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If Women Don't Get More Interested in Tech They're Going to Get Left Behind

Illustration for article titled If Women Dont Get More Interested in Tech Theyre Going to Get Left Behind

In an interview with Mother Jones, Jen Pahlka — web guru, "rock-star" in the computer-gaming world and founder of Code for America — explains how technology can fix what's broken in American cities. But she also talks about a tech-oriented future in which women will need to step up:

MJ: How do we get more women into tech?

JP: I don't know. My friend Clay Johnson says in the next 50 to 100 years, you'll be considered illiterate if you can't program. My daughter is 9, and I have a 14-year-old niece, and I worry because they don't seem as attracted to technology as the boys. It could be something really basic: When there are more males in the industry to begin with, it just has a more male feel, and that pushes the girls away. There's a history there that's really hard to overcome.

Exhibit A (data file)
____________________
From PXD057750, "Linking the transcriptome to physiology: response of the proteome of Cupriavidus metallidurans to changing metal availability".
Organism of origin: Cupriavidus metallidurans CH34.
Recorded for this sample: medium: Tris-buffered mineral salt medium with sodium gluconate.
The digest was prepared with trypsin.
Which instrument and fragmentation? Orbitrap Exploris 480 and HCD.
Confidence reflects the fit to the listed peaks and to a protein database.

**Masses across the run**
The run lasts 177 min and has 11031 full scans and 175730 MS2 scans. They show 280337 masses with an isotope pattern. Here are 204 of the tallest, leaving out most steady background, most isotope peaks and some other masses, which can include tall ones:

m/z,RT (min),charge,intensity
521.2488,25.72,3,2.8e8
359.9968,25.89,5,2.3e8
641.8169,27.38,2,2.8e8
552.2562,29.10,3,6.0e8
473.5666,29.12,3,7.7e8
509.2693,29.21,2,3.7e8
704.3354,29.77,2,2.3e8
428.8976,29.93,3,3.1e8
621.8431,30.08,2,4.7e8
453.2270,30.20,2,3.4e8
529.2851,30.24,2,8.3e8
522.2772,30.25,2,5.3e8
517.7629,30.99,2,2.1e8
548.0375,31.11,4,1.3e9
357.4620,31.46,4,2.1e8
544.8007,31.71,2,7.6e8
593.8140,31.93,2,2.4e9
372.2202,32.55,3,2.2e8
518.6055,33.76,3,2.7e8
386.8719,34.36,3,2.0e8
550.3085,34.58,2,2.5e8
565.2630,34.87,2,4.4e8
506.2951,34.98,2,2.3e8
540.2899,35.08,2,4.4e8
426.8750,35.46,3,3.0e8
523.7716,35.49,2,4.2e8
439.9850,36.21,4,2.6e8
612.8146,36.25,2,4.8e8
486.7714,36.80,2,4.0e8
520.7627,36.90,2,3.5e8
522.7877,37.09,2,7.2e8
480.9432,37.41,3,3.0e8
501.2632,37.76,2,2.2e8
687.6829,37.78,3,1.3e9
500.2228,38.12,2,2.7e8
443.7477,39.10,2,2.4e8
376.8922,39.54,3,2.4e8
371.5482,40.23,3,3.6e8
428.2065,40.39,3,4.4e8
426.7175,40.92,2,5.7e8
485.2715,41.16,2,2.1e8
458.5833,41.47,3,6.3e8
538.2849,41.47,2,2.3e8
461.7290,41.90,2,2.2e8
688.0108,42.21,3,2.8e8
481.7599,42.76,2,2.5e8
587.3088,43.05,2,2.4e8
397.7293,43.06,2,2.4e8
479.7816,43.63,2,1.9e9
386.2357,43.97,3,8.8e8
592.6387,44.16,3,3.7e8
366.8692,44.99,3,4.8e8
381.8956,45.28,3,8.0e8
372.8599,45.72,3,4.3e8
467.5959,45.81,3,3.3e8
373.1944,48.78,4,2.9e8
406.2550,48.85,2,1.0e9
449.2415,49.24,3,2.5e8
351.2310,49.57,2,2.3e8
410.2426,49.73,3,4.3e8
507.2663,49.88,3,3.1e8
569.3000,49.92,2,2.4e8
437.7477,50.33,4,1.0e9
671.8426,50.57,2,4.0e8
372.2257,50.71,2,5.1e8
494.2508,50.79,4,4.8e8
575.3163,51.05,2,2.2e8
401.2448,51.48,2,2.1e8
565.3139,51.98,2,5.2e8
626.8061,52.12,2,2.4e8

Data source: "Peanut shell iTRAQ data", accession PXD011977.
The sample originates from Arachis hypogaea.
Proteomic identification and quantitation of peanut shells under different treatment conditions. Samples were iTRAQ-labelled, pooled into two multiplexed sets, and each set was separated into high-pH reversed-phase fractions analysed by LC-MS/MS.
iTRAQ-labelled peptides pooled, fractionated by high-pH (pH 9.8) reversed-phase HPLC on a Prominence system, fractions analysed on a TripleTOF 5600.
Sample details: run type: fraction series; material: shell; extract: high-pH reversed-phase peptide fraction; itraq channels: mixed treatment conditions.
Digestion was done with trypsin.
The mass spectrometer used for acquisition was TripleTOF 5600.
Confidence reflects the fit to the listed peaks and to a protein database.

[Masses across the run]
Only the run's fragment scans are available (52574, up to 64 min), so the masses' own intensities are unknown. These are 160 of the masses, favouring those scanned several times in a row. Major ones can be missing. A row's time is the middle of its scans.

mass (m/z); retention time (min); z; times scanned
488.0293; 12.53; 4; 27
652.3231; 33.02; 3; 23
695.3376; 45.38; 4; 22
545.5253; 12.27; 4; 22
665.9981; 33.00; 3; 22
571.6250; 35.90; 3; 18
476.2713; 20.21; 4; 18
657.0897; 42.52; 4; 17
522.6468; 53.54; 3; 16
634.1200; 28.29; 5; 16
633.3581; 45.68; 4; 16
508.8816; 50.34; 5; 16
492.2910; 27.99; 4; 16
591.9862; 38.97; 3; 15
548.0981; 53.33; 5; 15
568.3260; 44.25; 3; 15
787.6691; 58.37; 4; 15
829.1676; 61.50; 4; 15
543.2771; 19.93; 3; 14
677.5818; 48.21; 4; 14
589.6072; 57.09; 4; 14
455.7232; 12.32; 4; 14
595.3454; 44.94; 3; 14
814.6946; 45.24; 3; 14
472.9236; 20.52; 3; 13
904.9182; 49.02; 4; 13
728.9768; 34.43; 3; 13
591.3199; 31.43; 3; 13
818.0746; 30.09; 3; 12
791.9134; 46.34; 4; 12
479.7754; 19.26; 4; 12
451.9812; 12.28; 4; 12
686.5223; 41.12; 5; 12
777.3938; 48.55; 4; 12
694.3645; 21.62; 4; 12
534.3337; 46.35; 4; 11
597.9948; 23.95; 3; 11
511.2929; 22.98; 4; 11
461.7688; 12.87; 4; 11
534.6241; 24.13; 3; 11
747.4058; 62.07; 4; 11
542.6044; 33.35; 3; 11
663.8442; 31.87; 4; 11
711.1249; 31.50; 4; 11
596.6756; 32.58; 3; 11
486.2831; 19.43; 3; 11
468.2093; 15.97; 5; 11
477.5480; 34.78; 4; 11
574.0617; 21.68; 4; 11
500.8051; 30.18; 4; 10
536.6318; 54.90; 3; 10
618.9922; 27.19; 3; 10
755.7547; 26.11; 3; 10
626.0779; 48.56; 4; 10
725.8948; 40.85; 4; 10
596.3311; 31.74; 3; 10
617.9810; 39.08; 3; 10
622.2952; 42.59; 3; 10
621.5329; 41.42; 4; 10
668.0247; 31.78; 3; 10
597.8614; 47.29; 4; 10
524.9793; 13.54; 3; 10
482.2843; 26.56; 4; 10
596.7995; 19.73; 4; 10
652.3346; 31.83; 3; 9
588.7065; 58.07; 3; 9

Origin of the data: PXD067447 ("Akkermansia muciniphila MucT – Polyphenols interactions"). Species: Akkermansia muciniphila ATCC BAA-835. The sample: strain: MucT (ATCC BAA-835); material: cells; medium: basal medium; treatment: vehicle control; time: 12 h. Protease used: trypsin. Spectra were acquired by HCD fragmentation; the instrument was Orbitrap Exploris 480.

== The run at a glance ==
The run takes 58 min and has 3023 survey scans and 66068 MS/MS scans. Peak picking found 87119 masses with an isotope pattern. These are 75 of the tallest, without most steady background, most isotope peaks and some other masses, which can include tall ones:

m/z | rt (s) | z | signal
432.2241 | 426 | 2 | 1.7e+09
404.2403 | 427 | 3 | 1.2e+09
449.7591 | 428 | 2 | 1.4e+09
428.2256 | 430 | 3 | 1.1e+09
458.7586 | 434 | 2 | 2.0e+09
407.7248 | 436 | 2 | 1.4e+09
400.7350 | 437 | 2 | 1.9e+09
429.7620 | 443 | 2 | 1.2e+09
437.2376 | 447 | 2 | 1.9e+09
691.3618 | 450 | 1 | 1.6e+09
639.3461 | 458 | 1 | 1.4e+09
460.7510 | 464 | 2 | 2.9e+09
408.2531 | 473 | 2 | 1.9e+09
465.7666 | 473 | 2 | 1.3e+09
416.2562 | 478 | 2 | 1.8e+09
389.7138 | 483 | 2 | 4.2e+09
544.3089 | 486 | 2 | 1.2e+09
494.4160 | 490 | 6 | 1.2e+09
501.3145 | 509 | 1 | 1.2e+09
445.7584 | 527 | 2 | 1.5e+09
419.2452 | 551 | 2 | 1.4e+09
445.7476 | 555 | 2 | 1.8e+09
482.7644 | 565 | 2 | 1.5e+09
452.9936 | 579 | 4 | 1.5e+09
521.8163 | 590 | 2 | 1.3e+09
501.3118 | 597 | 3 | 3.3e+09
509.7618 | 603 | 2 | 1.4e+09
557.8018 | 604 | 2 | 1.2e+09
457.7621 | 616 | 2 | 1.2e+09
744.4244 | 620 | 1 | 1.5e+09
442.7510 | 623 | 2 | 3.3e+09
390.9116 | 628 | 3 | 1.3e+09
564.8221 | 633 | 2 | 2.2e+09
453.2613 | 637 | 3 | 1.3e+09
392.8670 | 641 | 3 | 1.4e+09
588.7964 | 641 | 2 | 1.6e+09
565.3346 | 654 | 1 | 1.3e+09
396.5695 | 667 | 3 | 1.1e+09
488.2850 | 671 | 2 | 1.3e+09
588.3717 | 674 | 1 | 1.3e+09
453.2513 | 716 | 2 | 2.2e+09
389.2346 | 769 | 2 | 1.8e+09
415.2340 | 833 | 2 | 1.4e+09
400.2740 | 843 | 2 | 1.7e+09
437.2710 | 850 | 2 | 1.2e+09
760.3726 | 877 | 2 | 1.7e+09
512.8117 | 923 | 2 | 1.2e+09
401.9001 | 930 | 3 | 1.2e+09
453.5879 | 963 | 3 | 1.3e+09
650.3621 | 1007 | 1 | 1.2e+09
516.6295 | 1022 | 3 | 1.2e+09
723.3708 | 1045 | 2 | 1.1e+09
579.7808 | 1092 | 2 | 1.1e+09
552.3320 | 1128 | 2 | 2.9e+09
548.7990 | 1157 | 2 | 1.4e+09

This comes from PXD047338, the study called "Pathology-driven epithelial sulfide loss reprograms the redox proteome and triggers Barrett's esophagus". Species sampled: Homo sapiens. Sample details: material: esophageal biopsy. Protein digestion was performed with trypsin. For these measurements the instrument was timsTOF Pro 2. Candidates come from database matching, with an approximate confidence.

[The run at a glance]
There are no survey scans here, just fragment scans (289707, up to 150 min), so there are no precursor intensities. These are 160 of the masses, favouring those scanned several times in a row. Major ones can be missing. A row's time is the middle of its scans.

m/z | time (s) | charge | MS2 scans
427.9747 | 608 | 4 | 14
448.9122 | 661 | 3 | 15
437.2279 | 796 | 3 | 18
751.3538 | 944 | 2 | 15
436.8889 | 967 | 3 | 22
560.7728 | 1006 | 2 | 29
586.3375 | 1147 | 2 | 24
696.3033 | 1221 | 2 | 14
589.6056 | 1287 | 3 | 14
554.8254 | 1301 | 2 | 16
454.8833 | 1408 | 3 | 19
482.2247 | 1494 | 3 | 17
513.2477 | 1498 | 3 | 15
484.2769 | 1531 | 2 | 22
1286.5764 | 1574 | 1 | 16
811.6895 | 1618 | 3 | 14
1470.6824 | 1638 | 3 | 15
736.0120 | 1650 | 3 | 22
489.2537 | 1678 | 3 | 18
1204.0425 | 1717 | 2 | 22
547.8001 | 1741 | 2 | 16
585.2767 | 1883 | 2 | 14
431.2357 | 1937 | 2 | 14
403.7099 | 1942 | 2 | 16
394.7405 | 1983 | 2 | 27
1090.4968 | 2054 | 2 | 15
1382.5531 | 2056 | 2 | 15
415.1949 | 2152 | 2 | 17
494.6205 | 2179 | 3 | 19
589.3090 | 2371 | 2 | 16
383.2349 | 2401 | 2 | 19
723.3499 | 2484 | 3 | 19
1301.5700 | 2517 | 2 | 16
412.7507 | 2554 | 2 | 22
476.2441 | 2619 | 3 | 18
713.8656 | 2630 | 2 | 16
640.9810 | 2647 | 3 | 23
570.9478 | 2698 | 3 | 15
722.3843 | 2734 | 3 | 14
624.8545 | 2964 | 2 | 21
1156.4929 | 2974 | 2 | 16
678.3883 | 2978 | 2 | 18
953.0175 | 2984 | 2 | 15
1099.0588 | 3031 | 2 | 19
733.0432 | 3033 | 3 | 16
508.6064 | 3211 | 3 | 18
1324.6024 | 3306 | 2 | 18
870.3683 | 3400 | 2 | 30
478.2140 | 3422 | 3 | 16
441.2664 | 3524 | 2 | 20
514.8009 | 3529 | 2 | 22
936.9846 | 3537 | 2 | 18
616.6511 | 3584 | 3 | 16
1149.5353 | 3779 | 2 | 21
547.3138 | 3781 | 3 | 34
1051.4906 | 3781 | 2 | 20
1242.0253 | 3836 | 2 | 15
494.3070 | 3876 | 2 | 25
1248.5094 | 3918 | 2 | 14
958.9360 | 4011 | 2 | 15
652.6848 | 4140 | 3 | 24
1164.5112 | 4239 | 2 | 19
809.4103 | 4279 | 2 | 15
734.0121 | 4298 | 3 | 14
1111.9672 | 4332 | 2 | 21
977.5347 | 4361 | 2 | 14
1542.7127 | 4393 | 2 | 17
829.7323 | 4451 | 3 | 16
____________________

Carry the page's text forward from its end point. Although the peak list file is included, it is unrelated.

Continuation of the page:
When a "code warrior" doesn't know what to do, we have a serious problem.

By the by, here's a video of Pahlka giving a TED talk in March, explaining how she made working for the government feel innovative.


[Mother Jones, Code For America]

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I think this dovetails nicely with the Mad Men discussion right before it. We have the Peggy and the Joan methods. Peggy method, work hard, get ignored, keep working hard, get more ignored, get a little recognition, get ignored, keep working hard, break through somewhere else. Women could just keep chugging away at computer programming and engineering, get ignored by the male-dominated industry (last successful women-centric videogame? Anyone?) and wait it our. Joan method, work just as hard, but use your sex appeal to create a niche that you dominate. Get ignored for valuable contributions, be dismissed as just a woman, get judged for rumors of slutyness. I guess this would entail creating niche markets of women programming for women.

Mad men analogy complete.